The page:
Employment expected to surpass pre-crash peak later this year
Total employment in Republic at 2.2 million in third quarter of 2017, CSO figures show
Headline unemployment for December was put at 6.2 per cent, down from the revised rate of 6.4 per cent in November.
Employment in the Irish economy is expected to surpass its pre-crash peak later this year as buoyant conditions in the labour market drive more people back to work.
Central Statistics Office figures show total employment in the Republic rose to 2.2 million in the third quarter of 2017, corresponding to an annual increase of 48,100 or 2.2 per cent.
On current projections headline employment will eclipse its 2007 peak of 2.24 million in the first half of 2018, several years earlier than previously forecast.
The latest numbers are contained in the CSO’s new Labour Force Survey, which replaces the Quarterly National Household Survey as the most accurate barometer of conditions in the Irish labour market.
As well as including some methodological changes, the survey also incorporates revised population estimates from Census 2016, which resulted in an upward revision to several key metrics, including the labour force, employment and unemployment.
The new survey shows full-time employment in the economy grew by 6.9 per cent or 114,000 year on year in the third quarter of 2017, the fastest rate recorded since 1998, while part-time employment was down 13.1 per cent or 48,000.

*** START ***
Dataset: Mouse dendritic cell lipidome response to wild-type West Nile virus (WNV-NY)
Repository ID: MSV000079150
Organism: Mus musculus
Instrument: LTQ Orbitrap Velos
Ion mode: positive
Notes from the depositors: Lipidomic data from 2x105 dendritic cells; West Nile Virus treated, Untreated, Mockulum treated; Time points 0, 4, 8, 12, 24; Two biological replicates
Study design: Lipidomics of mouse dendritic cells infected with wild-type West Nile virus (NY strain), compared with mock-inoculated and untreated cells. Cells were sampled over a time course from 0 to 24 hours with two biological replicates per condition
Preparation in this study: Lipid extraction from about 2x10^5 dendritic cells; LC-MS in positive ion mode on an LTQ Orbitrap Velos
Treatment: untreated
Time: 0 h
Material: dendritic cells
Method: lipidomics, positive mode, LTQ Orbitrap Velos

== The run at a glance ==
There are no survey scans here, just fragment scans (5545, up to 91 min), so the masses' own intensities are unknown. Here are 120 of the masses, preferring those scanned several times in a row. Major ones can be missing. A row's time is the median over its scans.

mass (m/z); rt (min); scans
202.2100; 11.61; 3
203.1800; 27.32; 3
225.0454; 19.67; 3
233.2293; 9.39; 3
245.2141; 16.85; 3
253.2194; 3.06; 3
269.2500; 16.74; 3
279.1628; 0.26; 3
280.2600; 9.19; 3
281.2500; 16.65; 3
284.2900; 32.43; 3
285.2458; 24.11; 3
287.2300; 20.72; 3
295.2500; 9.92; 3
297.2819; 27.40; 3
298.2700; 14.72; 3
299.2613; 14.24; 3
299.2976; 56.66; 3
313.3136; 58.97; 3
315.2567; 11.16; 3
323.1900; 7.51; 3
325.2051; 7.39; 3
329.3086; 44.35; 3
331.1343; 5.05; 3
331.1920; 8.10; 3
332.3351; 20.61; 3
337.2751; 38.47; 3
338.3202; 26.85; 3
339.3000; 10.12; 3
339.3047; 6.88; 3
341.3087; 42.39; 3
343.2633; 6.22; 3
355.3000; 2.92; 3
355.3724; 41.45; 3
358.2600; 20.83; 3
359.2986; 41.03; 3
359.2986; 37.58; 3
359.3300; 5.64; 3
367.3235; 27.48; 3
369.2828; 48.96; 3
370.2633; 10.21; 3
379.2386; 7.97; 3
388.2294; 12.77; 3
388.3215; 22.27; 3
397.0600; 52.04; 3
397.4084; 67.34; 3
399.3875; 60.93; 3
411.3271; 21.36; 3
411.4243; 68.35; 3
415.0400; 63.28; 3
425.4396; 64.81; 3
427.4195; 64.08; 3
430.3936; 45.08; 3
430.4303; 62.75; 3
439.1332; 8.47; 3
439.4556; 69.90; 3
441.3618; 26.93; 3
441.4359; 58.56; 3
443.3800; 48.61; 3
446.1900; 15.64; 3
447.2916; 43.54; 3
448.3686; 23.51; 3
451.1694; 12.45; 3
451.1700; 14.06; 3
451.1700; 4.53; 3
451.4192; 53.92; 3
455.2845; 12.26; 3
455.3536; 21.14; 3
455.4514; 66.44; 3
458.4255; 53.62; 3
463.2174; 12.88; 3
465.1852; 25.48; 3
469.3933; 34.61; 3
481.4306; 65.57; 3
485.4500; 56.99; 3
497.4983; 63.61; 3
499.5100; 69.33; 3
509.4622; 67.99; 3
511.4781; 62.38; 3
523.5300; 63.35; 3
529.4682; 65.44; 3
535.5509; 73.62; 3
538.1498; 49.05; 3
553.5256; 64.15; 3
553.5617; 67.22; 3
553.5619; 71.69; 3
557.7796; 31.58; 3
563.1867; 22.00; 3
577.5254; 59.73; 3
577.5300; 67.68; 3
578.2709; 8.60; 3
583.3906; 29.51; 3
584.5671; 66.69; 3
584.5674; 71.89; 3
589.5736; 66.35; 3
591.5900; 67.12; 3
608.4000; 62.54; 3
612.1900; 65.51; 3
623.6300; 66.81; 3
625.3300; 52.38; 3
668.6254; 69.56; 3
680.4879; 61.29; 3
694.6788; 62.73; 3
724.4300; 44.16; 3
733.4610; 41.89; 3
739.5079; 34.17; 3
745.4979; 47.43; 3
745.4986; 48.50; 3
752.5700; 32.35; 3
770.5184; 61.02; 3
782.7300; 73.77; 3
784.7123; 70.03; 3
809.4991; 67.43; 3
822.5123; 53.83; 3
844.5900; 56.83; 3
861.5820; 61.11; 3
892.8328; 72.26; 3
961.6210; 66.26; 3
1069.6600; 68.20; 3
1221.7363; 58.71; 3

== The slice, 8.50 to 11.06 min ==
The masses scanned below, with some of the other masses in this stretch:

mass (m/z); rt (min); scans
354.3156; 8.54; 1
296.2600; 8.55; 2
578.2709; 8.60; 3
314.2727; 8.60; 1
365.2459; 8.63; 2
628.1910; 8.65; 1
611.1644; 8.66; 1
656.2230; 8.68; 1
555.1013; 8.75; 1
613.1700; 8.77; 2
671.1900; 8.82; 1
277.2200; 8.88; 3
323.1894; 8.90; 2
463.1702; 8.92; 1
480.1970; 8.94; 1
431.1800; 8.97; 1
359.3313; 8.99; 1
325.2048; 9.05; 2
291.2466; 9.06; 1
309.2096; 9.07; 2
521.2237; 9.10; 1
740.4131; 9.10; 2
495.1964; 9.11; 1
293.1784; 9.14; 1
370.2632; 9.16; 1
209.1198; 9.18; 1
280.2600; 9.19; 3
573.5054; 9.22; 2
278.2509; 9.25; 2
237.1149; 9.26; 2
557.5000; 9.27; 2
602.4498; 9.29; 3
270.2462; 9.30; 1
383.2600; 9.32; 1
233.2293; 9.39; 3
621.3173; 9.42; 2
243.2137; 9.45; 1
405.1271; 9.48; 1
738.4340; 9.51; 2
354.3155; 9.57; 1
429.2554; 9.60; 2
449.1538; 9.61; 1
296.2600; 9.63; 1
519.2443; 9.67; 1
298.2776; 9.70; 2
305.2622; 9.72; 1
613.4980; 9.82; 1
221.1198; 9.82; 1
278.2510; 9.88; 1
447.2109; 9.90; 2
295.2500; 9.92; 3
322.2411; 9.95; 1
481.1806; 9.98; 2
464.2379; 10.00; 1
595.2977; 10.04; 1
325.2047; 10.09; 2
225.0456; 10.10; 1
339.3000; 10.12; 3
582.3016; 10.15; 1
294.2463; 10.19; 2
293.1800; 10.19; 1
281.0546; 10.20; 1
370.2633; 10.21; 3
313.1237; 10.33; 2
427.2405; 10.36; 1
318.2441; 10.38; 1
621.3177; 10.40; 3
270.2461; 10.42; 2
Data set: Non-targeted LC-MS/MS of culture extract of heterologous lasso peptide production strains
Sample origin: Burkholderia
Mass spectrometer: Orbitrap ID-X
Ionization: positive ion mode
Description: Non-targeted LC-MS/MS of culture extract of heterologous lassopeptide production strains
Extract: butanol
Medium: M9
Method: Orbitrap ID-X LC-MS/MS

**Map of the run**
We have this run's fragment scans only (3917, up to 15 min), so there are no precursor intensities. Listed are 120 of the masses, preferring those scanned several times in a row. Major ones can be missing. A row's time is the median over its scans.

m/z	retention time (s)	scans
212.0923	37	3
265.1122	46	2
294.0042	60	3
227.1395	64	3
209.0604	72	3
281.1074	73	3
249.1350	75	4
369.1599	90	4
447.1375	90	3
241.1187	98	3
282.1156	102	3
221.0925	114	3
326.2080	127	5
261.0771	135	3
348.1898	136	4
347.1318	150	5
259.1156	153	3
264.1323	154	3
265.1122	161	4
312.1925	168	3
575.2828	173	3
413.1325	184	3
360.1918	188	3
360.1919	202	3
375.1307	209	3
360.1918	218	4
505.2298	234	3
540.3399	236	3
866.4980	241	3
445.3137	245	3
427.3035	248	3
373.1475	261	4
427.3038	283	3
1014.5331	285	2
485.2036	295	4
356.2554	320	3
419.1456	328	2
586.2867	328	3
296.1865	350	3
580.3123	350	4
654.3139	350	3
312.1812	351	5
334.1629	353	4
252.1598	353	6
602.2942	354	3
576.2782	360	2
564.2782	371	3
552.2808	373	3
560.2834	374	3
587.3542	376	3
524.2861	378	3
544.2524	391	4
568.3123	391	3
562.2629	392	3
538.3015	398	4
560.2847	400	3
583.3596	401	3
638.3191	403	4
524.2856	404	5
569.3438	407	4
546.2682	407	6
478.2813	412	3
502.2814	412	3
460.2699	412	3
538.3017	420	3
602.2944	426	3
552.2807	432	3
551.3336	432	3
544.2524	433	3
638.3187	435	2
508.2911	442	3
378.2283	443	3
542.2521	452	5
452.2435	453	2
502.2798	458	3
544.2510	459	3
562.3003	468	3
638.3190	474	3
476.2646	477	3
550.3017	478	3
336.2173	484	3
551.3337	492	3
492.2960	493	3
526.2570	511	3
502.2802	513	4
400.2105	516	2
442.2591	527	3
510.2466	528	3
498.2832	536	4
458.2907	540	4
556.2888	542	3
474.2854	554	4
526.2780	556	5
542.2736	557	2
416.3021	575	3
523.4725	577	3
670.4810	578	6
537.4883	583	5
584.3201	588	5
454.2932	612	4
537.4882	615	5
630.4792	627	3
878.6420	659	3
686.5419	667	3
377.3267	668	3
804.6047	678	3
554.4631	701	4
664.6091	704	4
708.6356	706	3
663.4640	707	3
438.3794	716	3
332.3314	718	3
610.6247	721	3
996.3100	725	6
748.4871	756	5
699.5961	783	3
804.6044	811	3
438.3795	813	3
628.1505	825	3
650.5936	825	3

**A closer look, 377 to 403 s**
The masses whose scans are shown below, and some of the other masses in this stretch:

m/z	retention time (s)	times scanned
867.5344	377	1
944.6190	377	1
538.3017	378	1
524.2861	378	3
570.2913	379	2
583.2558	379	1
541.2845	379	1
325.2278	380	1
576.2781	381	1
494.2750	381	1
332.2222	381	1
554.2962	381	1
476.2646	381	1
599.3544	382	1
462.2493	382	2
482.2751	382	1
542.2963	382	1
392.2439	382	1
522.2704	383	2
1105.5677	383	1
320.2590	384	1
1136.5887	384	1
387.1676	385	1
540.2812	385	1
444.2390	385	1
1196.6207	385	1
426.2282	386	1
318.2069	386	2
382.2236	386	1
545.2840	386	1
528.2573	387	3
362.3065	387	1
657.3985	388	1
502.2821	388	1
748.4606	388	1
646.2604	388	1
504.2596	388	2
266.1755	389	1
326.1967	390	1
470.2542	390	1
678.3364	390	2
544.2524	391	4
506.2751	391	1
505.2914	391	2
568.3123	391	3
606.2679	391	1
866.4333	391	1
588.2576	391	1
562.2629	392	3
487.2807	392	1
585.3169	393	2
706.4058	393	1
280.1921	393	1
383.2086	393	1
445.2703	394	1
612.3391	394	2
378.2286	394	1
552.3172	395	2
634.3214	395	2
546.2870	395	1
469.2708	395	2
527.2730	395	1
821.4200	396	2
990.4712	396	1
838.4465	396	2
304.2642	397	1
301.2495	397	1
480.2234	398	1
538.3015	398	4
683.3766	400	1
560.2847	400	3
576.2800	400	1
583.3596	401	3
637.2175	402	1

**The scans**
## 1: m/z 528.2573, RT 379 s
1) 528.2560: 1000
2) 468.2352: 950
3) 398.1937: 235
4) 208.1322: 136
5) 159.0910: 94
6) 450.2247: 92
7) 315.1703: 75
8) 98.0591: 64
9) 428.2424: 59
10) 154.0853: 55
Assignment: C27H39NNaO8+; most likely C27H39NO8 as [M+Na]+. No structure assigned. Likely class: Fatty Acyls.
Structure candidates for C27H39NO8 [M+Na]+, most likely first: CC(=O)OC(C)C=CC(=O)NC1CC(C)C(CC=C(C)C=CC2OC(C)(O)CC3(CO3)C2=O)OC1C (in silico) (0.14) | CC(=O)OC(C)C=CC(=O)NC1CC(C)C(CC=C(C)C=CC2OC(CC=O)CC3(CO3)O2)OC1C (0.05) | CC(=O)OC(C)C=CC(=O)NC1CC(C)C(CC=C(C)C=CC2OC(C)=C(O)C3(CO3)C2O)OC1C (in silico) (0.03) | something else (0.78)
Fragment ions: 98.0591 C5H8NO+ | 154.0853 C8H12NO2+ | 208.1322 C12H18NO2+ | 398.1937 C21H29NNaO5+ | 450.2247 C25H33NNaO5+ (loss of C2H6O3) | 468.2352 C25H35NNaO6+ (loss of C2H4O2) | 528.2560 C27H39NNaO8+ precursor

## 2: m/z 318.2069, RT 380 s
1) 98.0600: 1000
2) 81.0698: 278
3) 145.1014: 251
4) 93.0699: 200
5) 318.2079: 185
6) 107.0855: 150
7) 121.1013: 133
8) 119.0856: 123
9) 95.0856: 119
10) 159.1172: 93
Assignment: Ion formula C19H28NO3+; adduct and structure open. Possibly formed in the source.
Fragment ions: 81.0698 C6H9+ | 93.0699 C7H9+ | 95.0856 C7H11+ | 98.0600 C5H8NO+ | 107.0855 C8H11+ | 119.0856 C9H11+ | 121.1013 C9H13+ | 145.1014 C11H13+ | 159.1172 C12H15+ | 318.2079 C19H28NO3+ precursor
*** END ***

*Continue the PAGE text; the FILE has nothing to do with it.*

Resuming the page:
Employment also increased in 10 of the 14 sectors of the economy in the third quarter of 2017.
The fastest-growing sectors were administrative and support services (10 per cent), education (9 per cent ) and construction (7 per cent ). However, employment employment in professional, scientific and technical activities fell by 5 per cent.
A 4.5 per cent fall in agricultural employment was also linked to the Brexit-related slide in sterling.
Headline unemployment for December was put at 6.2 per cent, down from the revised rate of 6.4 per cent in November, albeit this was higher than the 6 per cent rate recorded by the previous data series.
However, the CSO was keen to highlight the downward trend in unemployment was continuing.
It also noted the number of people classified as long-term unemployment, out of work for 12 months or more, fell by 34,000 (-34.2 per cent), bringing the total long-term unemployment to 65,500.
The State’s labour force was put at 2.37 million, up 0.5 per cent or 10,700 on the same period 12 months previously.
“Irish employment is now closing in its previous peak levels after a prolonged period of growth,” Goodbody economist Dermot O’Leary said.
With employment close to levels of a decade earlier, it is worth assessing the shift in the composition.
He highlighted two striking changes in employment since the pre-crash era.
“Firstly, construction employment remains 45 per cent below the levels prevailing at the peak of the boom, despite a downward revision to the level of employment in this sector at that time.
“Secondly, the number of people employed in the information and communication technology (ICT) sector has increased by 35 per cent over the period,”he said.
Employers’ group Ibec said it expected that employment should reach record levels in the first half of 2018.
“While some have voiced concerns about the overall quality of jobs being created over recent years, the data released today contains little to support this narrative,” Ibec’s head of tax and fiscal policy Gerard Brady said.
“The economy is moving in the direction of full employment and this will bring a new set of policy challenges,” he said.